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HSCC blasts ‘inadequate’ government progress on pharmacy records access

The government’s progress on pharmacy access to patient records has been rated “inadequate” by an expert panel.

The panel, commissioned by the Health and Social Care Committee (HSCC), last week (February 17) published an evaluation of commitments made by the government on the digitisation of the NHS.

It found that the government’s commitment to make shared care records available to pharmacies and other care settings is “far from being on track”.

This comes despite “widespread support” for a single health and care record and some steps towards rolling out a “basic” shared care record, it said.

Read more: GPhC: Essential that pharmacists get read-write access to patients’ records

Several groups giving evidence said there were “significant problems” that meant the commitment for all patients to have an integrated care record across health and social care by 2024 was likely to be “too ambitious”, it added.

"Overall, we have rated the Government’s progress on delivering this commitment as ‘inadequate’,” the report concluded.


“Lack of focus” and interoperability


One key issue is a “lack of common standards” that has “hindered interoperability”, the expert panel said.

It pointed to evidence from the National Community Pharmacy IT Group about how the lack of interoperability had “prevented community pharmacy onboarding with integrated care records”.

Read more: Online pharmacies: Coroner flags ‘lack of integrated records’ after patient ‘overdose’

Expert panel members had also heard from the Proprietary Association of Great Britain (PAGB), which criticised the “lack of focus” on the commitment to ensure pharmacists can access and write in patient records.

The General Pharmaceutical Council has previously warned that there are “serious risks” if patient records are not shared with all healthcare professionals and that it is vital that pharmacists have read-write access.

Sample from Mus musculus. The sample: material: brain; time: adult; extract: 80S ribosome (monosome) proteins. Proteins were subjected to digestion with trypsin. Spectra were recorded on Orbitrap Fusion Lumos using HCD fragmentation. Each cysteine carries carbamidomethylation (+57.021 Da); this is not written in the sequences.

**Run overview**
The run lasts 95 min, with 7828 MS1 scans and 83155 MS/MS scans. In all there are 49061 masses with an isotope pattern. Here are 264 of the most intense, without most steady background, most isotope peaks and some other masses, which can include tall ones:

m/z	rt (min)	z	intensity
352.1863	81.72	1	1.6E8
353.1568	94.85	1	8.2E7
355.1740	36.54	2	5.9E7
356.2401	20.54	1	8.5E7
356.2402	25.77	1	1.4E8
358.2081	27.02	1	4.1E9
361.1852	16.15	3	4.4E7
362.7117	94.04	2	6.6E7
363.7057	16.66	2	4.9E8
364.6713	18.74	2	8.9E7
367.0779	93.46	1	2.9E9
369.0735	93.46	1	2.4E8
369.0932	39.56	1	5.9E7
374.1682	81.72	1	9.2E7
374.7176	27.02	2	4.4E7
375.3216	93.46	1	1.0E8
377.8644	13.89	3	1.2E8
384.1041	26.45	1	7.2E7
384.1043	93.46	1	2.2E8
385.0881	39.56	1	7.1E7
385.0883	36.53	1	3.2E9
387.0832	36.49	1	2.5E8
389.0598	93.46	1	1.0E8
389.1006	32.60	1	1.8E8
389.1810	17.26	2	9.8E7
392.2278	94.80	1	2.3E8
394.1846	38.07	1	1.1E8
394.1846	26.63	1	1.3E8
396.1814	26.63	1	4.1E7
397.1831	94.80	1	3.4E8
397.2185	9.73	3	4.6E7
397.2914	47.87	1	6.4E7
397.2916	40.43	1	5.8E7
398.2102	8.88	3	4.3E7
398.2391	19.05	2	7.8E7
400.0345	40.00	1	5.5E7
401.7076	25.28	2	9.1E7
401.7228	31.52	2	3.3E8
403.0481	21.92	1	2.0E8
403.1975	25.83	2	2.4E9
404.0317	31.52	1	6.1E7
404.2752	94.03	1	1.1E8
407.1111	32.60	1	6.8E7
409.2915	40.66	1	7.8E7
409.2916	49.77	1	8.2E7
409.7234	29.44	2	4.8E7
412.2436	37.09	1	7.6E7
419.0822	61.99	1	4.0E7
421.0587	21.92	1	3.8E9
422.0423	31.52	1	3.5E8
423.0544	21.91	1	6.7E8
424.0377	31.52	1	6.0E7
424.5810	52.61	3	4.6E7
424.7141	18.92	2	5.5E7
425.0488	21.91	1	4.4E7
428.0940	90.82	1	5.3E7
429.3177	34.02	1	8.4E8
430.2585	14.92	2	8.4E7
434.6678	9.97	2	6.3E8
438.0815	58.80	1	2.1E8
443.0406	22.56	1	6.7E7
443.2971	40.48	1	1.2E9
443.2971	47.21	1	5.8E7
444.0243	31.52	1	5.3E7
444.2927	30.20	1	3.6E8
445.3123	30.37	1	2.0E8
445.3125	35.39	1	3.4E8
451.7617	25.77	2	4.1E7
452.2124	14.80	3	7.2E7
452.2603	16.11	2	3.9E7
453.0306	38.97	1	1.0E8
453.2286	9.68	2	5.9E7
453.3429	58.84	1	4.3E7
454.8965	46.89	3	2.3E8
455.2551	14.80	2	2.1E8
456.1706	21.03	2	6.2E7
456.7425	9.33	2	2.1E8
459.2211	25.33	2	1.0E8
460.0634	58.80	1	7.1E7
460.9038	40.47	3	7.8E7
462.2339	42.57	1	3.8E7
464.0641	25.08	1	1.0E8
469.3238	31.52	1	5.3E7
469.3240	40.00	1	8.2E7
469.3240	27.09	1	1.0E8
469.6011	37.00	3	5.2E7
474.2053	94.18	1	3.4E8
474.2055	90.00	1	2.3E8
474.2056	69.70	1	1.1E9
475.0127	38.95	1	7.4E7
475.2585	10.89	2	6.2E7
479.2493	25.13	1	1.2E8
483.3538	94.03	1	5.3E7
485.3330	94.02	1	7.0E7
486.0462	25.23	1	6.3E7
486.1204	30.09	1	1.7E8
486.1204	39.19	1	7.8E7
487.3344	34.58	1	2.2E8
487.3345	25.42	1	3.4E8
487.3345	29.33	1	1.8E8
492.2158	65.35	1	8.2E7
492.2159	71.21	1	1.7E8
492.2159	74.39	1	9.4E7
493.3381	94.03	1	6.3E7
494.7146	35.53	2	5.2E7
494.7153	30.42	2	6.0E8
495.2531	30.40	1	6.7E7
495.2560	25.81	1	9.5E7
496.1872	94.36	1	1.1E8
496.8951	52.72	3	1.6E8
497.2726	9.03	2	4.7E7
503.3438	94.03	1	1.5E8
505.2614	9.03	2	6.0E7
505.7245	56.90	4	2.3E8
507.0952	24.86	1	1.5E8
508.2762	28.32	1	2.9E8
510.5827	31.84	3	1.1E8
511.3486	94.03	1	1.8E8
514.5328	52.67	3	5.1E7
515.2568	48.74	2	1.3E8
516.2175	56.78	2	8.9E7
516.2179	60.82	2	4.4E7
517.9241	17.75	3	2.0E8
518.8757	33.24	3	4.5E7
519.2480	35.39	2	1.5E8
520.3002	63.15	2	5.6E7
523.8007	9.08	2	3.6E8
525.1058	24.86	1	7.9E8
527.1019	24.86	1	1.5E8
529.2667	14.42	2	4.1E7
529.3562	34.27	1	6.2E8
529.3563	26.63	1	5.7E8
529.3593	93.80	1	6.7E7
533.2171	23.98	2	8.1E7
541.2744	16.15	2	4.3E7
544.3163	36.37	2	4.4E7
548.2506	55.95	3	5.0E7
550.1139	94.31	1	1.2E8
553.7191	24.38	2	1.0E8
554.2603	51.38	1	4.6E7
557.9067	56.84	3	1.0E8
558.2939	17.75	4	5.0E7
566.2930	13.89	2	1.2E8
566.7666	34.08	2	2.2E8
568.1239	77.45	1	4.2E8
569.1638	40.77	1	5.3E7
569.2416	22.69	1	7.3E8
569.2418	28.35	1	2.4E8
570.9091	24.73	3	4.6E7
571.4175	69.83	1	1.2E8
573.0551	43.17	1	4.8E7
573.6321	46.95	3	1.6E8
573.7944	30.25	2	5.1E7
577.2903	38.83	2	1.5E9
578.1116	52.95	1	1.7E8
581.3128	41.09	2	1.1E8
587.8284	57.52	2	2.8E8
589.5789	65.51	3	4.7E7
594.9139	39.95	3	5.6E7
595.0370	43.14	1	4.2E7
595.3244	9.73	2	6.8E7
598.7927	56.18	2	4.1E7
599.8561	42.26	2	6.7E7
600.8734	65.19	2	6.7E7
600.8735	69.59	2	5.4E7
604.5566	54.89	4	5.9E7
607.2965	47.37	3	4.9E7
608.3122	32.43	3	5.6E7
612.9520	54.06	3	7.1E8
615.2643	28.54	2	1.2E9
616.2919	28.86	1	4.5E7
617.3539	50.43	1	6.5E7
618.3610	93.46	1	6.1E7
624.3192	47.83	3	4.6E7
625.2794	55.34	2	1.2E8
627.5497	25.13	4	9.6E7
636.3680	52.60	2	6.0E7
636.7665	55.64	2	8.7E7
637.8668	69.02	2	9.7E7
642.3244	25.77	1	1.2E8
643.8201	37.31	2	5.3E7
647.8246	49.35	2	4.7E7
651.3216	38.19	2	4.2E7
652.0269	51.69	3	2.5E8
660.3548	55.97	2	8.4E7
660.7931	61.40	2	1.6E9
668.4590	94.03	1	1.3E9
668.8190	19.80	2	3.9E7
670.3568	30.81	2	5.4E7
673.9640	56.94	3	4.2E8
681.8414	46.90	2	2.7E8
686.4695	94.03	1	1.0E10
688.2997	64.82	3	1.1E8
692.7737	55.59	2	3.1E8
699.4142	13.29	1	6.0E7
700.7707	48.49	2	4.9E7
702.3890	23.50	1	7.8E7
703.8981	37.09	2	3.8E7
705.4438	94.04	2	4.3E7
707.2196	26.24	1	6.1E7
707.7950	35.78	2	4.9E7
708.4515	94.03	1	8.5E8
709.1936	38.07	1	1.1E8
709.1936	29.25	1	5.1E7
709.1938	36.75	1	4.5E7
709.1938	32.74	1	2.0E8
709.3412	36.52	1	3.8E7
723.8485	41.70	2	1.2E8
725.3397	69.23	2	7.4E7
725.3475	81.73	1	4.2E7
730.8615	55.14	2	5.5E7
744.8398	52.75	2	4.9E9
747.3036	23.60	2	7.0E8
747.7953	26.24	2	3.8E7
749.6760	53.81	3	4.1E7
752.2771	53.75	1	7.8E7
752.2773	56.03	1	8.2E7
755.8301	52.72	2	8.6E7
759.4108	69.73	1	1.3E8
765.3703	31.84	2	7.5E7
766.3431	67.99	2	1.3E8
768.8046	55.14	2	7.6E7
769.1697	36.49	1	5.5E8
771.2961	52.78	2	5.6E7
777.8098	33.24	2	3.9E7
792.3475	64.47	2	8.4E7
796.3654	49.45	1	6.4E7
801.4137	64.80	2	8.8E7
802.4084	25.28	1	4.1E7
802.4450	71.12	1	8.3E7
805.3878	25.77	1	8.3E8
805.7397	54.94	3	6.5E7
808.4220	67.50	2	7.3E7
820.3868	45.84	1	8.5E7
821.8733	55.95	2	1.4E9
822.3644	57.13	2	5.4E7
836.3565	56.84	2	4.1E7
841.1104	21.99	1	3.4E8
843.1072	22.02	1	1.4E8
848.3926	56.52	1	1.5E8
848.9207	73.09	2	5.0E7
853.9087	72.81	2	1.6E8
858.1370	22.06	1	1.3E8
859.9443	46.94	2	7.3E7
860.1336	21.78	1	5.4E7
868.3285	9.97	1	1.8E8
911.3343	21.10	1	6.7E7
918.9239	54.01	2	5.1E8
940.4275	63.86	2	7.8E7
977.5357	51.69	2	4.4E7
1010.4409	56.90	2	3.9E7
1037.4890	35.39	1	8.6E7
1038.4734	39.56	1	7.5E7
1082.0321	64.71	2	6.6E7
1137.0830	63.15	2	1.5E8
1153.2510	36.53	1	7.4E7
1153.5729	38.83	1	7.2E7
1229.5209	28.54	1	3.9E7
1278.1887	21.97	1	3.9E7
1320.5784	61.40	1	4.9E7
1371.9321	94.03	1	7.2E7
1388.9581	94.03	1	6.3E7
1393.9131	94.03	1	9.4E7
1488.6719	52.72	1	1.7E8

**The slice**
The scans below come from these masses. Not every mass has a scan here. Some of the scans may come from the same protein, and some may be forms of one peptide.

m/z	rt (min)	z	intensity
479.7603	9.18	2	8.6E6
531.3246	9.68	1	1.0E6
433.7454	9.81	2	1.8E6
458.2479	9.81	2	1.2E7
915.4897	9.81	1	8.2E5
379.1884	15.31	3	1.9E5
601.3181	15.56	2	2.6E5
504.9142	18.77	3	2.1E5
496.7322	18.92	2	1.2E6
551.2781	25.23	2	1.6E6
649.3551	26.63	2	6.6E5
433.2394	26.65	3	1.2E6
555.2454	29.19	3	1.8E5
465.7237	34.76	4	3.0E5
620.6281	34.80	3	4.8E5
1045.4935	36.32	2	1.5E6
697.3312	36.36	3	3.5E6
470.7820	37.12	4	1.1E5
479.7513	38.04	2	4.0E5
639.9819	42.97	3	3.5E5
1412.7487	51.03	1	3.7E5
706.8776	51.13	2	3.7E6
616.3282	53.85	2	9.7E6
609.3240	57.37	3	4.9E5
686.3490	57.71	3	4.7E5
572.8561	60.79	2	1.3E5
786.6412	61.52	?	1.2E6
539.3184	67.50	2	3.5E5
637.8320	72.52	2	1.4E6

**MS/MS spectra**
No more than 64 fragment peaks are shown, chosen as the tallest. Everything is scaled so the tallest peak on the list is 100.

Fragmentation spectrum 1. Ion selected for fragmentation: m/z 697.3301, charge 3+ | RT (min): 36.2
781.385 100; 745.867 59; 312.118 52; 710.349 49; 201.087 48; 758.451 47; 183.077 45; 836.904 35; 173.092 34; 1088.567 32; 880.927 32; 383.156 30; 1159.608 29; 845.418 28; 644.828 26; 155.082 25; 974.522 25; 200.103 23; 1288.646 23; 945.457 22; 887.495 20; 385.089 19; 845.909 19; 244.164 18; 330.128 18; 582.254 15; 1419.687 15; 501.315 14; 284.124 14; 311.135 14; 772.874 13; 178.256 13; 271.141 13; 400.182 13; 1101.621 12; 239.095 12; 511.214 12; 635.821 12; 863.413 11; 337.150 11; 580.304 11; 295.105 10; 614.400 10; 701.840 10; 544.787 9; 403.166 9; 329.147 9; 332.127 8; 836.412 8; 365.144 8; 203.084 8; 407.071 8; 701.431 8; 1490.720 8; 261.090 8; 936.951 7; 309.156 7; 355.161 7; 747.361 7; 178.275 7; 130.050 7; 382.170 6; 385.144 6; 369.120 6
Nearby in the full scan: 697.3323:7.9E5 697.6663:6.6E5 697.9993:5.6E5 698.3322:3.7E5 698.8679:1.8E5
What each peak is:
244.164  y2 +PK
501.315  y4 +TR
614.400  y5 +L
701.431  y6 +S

Repeat prescriptions


Meanwhile, the NHS App also came under criticism in the report due to lack of integration with other systems.

The use of multiple apps and digital systems could “make it confusing” for patients who end up with several options for accessing the same online services, it said.

Read more: NHS ‘working through constraints’ to enable online pharmacy nominations on app

The NHS App is “not always well integrated” with other systems used by GP practices, hospitals and in community settings such as pharmacies, which can prevent its use to manage hospital appointments and repeat prescriptions, the report added.

Online pharmacy Pharmacy2U had told the expert panel that “limitations in functionality” meant customers could not get reminders about repeat prescriptions, it said.

NHS Digital told the panel that two million repeat prescriptions were ordered via the NHS App in September 2022.

Read more: EPS now 'default' as almost 1bn items dispensed electronically in 2021/22

However, with 410 million repeat prescriptions every year, this suggests that the proportion of repeat prescriptions ordered via the app is considerably lower than those ordered in other ways, the committee said.

There also “appears to be no coherent policy and no specific funding to support the continued rollout of the NHS App”, the panel said, despite a target for 75% of the population to be registered by 2024.


“Too slow”


“Although we recognise the significant progress made in the area of digitisation in the health and care system, we conclude that some key commitments have not been met or are not on track to be met,” the panel concluded.

“Much of the evidence we heard indicated that progress towards national standards and frameworks within the NHS is happening but is too slow overall.”

It added that the move to delegate responsibility for NHS digitisation to integrated care systems “without clear expectations for delivery” risks increasing variability around the country, as does requiring them to bid for extra money for digital projects.

Meanwhile, there is a “lack of effective plans” to prevent the digital exclusion of some groups, which could negatively affect their health and care, the panel found.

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